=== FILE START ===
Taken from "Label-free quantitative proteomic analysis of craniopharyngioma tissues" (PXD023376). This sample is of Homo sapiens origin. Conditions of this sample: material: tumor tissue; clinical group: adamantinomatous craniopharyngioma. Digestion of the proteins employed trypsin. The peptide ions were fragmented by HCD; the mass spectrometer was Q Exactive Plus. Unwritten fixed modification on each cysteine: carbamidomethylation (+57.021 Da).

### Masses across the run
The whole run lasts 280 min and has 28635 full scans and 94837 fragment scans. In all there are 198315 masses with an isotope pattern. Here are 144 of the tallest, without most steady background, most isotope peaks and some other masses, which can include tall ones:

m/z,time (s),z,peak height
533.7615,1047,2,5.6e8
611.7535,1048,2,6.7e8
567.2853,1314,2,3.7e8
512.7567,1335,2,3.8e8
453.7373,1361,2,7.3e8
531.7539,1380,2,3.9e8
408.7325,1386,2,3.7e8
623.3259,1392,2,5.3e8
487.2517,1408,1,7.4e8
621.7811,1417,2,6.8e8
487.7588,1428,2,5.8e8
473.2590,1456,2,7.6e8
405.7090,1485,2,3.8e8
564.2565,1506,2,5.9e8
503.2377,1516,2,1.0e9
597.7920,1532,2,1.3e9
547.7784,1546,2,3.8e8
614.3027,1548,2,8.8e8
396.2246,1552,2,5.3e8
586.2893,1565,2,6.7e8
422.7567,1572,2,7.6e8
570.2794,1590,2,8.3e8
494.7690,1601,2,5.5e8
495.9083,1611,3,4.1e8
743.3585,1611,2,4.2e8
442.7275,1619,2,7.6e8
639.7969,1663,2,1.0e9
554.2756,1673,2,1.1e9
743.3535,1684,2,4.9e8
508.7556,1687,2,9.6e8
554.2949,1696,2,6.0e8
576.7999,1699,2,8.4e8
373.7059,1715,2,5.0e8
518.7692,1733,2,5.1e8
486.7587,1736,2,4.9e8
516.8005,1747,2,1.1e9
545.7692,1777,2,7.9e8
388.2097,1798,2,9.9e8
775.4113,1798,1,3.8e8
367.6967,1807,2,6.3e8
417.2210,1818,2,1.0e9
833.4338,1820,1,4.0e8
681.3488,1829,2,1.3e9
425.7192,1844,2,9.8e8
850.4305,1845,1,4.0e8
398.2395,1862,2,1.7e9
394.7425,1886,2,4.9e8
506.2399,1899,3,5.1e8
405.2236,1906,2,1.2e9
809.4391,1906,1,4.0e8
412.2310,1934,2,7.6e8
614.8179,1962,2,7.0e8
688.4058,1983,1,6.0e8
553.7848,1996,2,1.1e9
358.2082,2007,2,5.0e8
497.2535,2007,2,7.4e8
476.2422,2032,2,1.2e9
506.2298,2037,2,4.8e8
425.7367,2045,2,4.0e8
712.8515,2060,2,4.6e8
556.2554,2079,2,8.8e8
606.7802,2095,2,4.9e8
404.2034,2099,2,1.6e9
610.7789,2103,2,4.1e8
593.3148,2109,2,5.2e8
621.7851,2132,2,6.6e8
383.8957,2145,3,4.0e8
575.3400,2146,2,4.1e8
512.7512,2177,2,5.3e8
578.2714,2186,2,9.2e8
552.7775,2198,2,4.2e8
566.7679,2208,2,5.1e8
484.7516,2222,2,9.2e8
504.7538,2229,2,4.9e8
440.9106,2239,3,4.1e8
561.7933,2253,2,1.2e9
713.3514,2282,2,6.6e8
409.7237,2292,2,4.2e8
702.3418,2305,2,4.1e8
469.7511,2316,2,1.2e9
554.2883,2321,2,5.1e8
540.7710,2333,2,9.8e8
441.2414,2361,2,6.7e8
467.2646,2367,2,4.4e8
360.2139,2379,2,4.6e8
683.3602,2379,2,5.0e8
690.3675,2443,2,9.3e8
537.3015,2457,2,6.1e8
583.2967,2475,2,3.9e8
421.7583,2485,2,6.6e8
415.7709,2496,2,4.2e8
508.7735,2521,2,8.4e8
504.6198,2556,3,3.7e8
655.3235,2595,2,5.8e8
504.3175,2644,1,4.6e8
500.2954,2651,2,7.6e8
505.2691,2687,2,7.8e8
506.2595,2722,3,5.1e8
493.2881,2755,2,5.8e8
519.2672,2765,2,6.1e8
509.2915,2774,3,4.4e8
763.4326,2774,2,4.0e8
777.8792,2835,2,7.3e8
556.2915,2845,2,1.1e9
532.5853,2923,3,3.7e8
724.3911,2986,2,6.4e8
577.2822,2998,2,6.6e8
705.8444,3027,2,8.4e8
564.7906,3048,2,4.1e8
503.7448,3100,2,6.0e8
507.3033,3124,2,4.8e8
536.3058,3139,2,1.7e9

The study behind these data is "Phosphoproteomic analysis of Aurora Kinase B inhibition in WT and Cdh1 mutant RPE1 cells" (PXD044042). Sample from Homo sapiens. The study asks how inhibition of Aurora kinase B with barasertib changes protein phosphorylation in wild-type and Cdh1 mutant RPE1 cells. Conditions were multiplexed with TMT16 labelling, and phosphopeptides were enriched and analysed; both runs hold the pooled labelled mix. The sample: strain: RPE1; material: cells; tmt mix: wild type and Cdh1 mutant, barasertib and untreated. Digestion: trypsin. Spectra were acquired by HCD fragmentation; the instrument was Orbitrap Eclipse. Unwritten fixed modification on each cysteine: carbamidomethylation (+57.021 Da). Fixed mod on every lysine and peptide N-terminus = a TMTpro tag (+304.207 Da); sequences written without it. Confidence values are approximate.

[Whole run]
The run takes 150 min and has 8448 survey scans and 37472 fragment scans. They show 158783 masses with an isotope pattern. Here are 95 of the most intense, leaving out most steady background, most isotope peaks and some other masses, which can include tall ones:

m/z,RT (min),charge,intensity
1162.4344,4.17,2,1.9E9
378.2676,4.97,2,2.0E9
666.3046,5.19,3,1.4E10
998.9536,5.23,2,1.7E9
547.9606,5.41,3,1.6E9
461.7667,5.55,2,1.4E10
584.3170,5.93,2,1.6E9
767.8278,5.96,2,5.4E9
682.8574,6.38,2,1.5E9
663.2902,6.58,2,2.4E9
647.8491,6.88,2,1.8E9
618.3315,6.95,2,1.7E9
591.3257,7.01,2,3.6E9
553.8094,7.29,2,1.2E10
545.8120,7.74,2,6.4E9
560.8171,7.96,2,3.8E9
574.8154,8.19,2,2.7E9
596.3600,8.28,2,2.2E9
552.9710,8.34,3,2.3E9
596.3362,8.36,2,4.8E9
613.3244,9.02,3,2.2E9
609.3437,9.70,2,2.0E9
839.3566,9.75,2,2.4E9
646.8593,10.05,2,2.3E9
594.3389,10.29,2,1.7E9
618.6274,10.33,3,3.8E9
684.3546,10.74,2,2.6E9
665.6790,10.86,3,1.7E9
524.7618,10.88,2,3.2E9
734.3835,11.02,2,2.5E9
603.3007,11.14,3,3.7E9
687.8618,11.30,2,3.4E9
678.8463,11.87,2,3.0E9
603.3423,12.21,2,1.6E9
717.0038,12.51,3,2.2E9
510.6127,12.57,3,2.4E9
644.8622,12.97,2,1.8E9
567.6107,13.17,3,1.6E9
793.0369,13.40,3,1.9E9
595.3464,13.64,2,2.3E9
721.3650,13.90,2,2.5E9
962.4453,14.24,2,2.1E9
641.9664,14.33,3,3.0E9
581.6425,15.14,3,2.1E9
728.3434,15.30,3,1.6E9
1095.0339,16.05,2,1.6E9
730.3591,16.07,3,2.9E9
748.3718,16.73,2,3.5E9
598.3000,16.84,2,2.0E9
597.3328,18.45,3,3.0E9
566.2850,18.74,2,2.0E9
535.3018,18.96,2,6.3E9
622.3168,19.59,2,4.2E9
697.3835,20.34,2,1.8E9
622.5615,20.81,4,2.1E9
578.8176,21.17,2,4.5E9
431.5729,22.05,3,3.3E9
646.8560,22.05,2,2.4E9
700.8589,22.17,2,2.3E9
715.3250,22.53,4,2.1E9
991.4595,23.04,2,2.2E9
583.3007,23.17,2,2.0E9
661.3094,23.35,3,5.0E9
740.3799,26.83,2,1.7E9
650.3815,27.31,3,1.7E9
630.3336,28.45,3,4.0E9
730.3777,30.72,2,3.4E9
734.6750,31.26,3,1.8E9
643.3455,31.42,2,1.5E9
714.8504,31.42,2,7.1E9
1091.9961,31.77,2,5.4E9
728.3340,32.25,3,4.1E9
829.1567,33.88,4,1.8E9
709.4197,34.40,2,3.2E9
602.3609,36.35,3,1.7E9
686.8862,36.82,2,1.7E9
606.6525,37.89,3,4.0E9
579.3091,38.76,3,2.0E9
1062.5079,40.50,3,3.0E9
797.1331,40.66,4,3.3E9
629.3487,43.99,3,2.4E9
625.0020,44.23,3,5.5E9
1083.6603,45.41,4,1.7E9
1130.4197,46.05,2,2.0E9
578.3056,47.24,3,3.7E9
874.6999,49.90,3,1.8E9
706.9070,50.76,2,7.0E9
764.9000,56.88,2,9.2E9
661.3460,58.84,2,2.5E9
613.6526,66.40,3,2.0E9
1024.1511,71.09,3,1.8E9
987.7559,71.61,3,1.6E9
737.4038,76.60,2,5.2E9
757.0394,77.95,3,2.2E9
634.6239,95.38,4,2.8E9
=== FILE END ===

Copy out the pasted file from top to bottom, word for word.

Taken from "Label-free quantitative proteomic analysis of craniopharyngioma tissues" (PXD023376). This sample is of Homo sapiens origin. Conditions of this sample: material: tumor tissue; clinical group: adamantinomatous craniopharyngioma. Digestion of the proteins employed trypsin. The peptide ions were fragmented by HCD; the mass spectrometer was Q Exactive Plus. Unwritten fixed modification on each cysteine: carbamidomethylation (+57.021 Da).

### Masses across the run
The whole run lasts 280 min and has 28635 full scans and 94837 fragment scans. In all there are 198315 masses with an isotope pattern. Here are 144 of the tallest, without most steady background, most isotope peaks and some other masses, which can include tall ones:

m/z,time (s),z,peak height
533.7615,1047,2,5.6e8
611.7535,1048,2,6.7e8
567.2853,1314,2,3.7e8
512.7567,1335,2,3.8e8
453.7373,1361,2,7.3e8
531.7539,1380,2,3.9e8
408.7325,1386,2,3.7e8
623.3259,1392,2,5.3e8
487.2517,1408,1,7.4e8
621.7811,1417,2,6.8e8
487.7588,1428,2,5.8e8
473.2590,1456,2,7.6e8
405.7090,1485,2,3.8e8
564.2565,1506,2,5.9e8
503.2377,1516,2,1.0e9
597.7920,1532,2,1.3e9
547.7784,1546,2,3.8e8
614.3027,1548,2,8.8e8
396.2246,1552,2,5.3e8
586.2893,1565,2,6.7e8
422.7567,1572,2,7.6e8
570.2794,1590,2,8.3e8
494.7690,1601,2,5.5e8
495.9083,1611,3,4.1e8
743.3585,1611,2,4.2e8
442.7275,1619,2,7.6e8
639.7969,1663,2,1.0e9
554.2756,1673,2,1.1e9
743.3535,1684,2,4.9e8
508.7556,1687,2,9.6e8
554.2949,1696,2,6.0e8
576.7999,1699,2,8.4e8
373.7059,1715,2,5.0e8
518.7692,1733,2,5.1e8
486.7587,1736,2,4.9e8
516.8005,1747,2,1.1e9
545.7692,1777,2,7.9e8
388.2097,1798,2,9.9e8
775.4113,1798,1,3.8e8
367.6967,1807,2,6.3e8
417.2210,1818,2,1.0e9
833.4338,1820,1,4.0e8
681.3488,1829,2,1.3e9
425.7192,1844,2,9.8e8
850.4305,1845,1,4.0e8
398.2395,1862,2,1.7e9
394.7425,1886,2,4.9e8
506.2399,1899,3,5.1e8
405.2236,1906,2,1.2e9
809.4391,1906,1,4.0e8
412.2310,1934,2,7.6e8
614.8179,1962,2,7.0e8
688.4058,1983,1,6.0e8
553.7848,1996,2,1.1e9
358.2082,2007,2,5.0e8
497.2535,2007,2,7.4e8
476.2422,2032,2,1.2e9
506.2298,2037,2,4.8e8
425.7367,2045,2,4.0e8
712.8515,2060,2,4.6e8
556.2554,2079,2,8.8e8
606.7802,2095,2,4.9e8
404.2034,2099,2,1.6e9
610.7789,2103,2,4.1e8
593.3148,2109,2,5.2e8
621.7851,2132,2,6.6e8
383.8957,2145,3,4.0e8
575.3400,2146,2,4.1e8
512.7512,2177,2,5.3e8
578.2714,2186,2,9.2e8
552.7775,2198,2,4.2e8
566.7679,2208,2,5.1e8
484.7516,2222,2,9.2e8
504.7538,2229,2,4.9e8
440.9106,2239,3,4.1e8
561.7933,2253,2,1.2e9
713.3514,2282,2,6.6e8
409.7237,2292,2,4.2e8
702.3418,2305,2,4.1e8
469.7511,2316,2,1.2e9
554.2883,2321,2,5.1e8
540.7710,2333,2,9.8e8
441.2414,2361,2,6.7e8
467.2646,2367,2,4.4e8
360.2139,2379,2,4.6e8
683.3602,2379,2,5.0e8
690.3675,2443,2,9.3e8
537.3015,2457,2,6.1e8
583.2967,2475,2,3.9e8
421.7583,2485,2,6.6e8
415.7709,2496,2,4.2e8
508.7735,2521,2,8.4e8
504.6198,2556,3,3.7e8
655.3235,2595,2,5.8e8
504.3175,2644,1,4.6e8
500.2954,2651,2,7.6e8
505.2691,2687,2,7.8e8
506.2595,2722,3,5.1e8
493.2881,2755,2,5.8e8
519.2672,2765,2,6.1e8
509.2915,2774,3,4.4e8
763.4326,2774,2,4.0e8
777.8792,2835,2,7.3e8
556.2915,2845,2,1.1e9
532.5853,2923,3,3.7e8
724.3911,2986,2,6.4e8
577.2822,2998,2,6.6e8
705.8444,3027,2,8.4e8
564.7906,3048,2,4.1e8
503.7448,3100,2,6.0e8
507.3033,3124,2,4.8e8
536.3058,3139,2,1.7e9

The study behind these data is "Phosphoproteomic analysis of Aurora Kinase B inhibition in WT and Cdh1 mutant RPE1 cells" (PXD044042). Sample from Homo sapiens. The study asks how inhibition of Aurora kinase B with barasertib changes protein phosphorylation in wild-type and Cdh1 mutant RPE1 cells. Conditions were multiplexed with TMT16 labelling, and phosphopeptides were enriched and analysed; both runs hold the pooled labelled mix. The sample: strain: RPE1; material: cells; tmt mix: wild type and Cdh1 mutant, barasertib and untreated. Digestion: trypsin. Spectra were acquired by HCD fragmentation; the instrument was Orbitrap Eclipse. Unwritten fixed modification on each cysteine: carbamidomethylation (+57.021 Da). Fixed mod on every lysine and peptide N-terminus = a TMTpro tag (+304.207 Da); sequences written without it. Confidence values are approximate.

[Whole run]
The run takes 150 min and has 8448 survey scans and 37472 fragment scans. They show 158783 masses with an isotope pattern. Here are 95 of the most intense, leaving out most steady background, most isotope peaks and some other masses, which can include tall ones:

m/z,RT (min),charge,intensity
1162.4344,4.17,2,1.9E9
378.2676,4.97,2,2.0E9
666.3046,5.19,3,1.4E10
998.9536,5.23,2,1.7E9
547.9606,5.41,3,1.6E9
461.7667,5.55,2,1.4E10
584.3170,5.93,2,1.6E9
767.8278,5.96,2,5.4E9
682.8574,6.38,2,1.5E9
663.2902,6.58,2,2.4E9
647.8491,6.88,2,1.8E9
618.3315,6.95,2,1.7E9
591.3257,7.01,2,3.6E9
553.8094,7.29,2,1.2E10
545.8120,7.74,2,6.4E9
560.8171,7.96,2,3.8E9
574.8154,8.19,2,2.7E9
596.3600,8.28,2,2.2E9
552.9710,8.34,3,2.3E9
596.3362,8.36,2,4.8E9
613.3244,9.02,3,2.2E9
609.3437,9.70,2,2.0E9
839.3566,9.75,2,2.4E9
646.8593,10.05,2,2.3E9
594.3389,10.29,2,1.7E9
618.6274,10.33,3,3.8E9
684.3546,10.74,2,2.6E9
665.6790,10.86,3,1.7E9
524.7618,10.88,2,3.2E9
734.3835,11.02,2,2.5E9
603.3007,11.14,3,3.7E9
687.8618,11.30,2,3.4E9
678.8463,11.87,2,3.0E9
603.3423,12.21,2,1.6E9
717.0038,12.51,3,2.2E9
510.6127,12.57,3,2.4E9
644.8622,12.97,2,1.8E9
567.6107,13.17,3,1.6E9
793.0369,13.40,3,1.9E9
595.3464,13.64,2,2.3E9
721.3650,13.90,2,2.5E9
962.4453,14.24,2,2.1E9
641.9664,14.33,3,3.0E9
581.6425,15.14,3,2.1E9
728.3434,15.30,3,1.6E9
1095.0339,16.05,2,1.6E9
730.3591,16.07,3,2.9E9
748.3718,16.73,2,3.5E9
598.3000,16.84,2,2.0E9
597.3328,18.45,3,3.0E9
566.2850,18.74,2,2.0E9
535.3018,18.96,2,6.3E9
622.3168,19.59,2,4.2E9
697.3835,20.34,2,1.8E9
622.5615,20.81,4,2.1E9
578.8176,21.17,2,4.5E9
431.5729,22.05,3,3.3E9
646.8560,22.05,2,2.4E9
700.8589,22.17,2,2.3E9
715.3250,22.53,4,2.1E9
991.4595,23.04,2,2.2E9
583.3007,23.17,2,2.0E9
661.3094,23.35,3,5.0E9
740.3799,26.83,2,1.7E9
650.3815,27.31,3,1.7E9
630.3336,28.45,3,4.0E9
730.3777,30.72,2,3.4E9
734.6750,31.26,3,1.8E9
643.3455,31.42,2,1.5E9
714.8504,31.42,2,7.1E9
1091.9961,31.77,2,5.4E9
728.3340,32.25,3,4.1E9
829.1567,33.88,4,1.8E9
709.4197,34.40,2,3.2E9
602.3609,36.35,3,1.7E9
686.8862,36.82,2,1.7E9
606.6525,37.89,3,4.0E9
579.3091,38.76,3,2.0E9
1062.5079,40.50,3,3.0E9
797.1331,40.66,4,3.3E9
629.3487,43.99,3,2.4E9
625.0020,44.23,3,5.5E9
1083.6603,45.41,4,1.7E9
1130.4197,46.05,2,2.0E9
578.3056,47.24,3,3.7E9
874.6999,49.90,3,1.8E9
706.9070,50.76,2,7.0E9
764.9000,56.88,2,9.2E9
661.3460,58.84,2,2.5E9
613.6526,66.40,3,2.0E9
1024.1511,71.09,3,1.8E9
987.7559,71.61,3,1.6E9
737.4038,76.60,2,5.2E9
757.0394,77.95,3,2.2E9
634.6239,95.38,4,2.8E9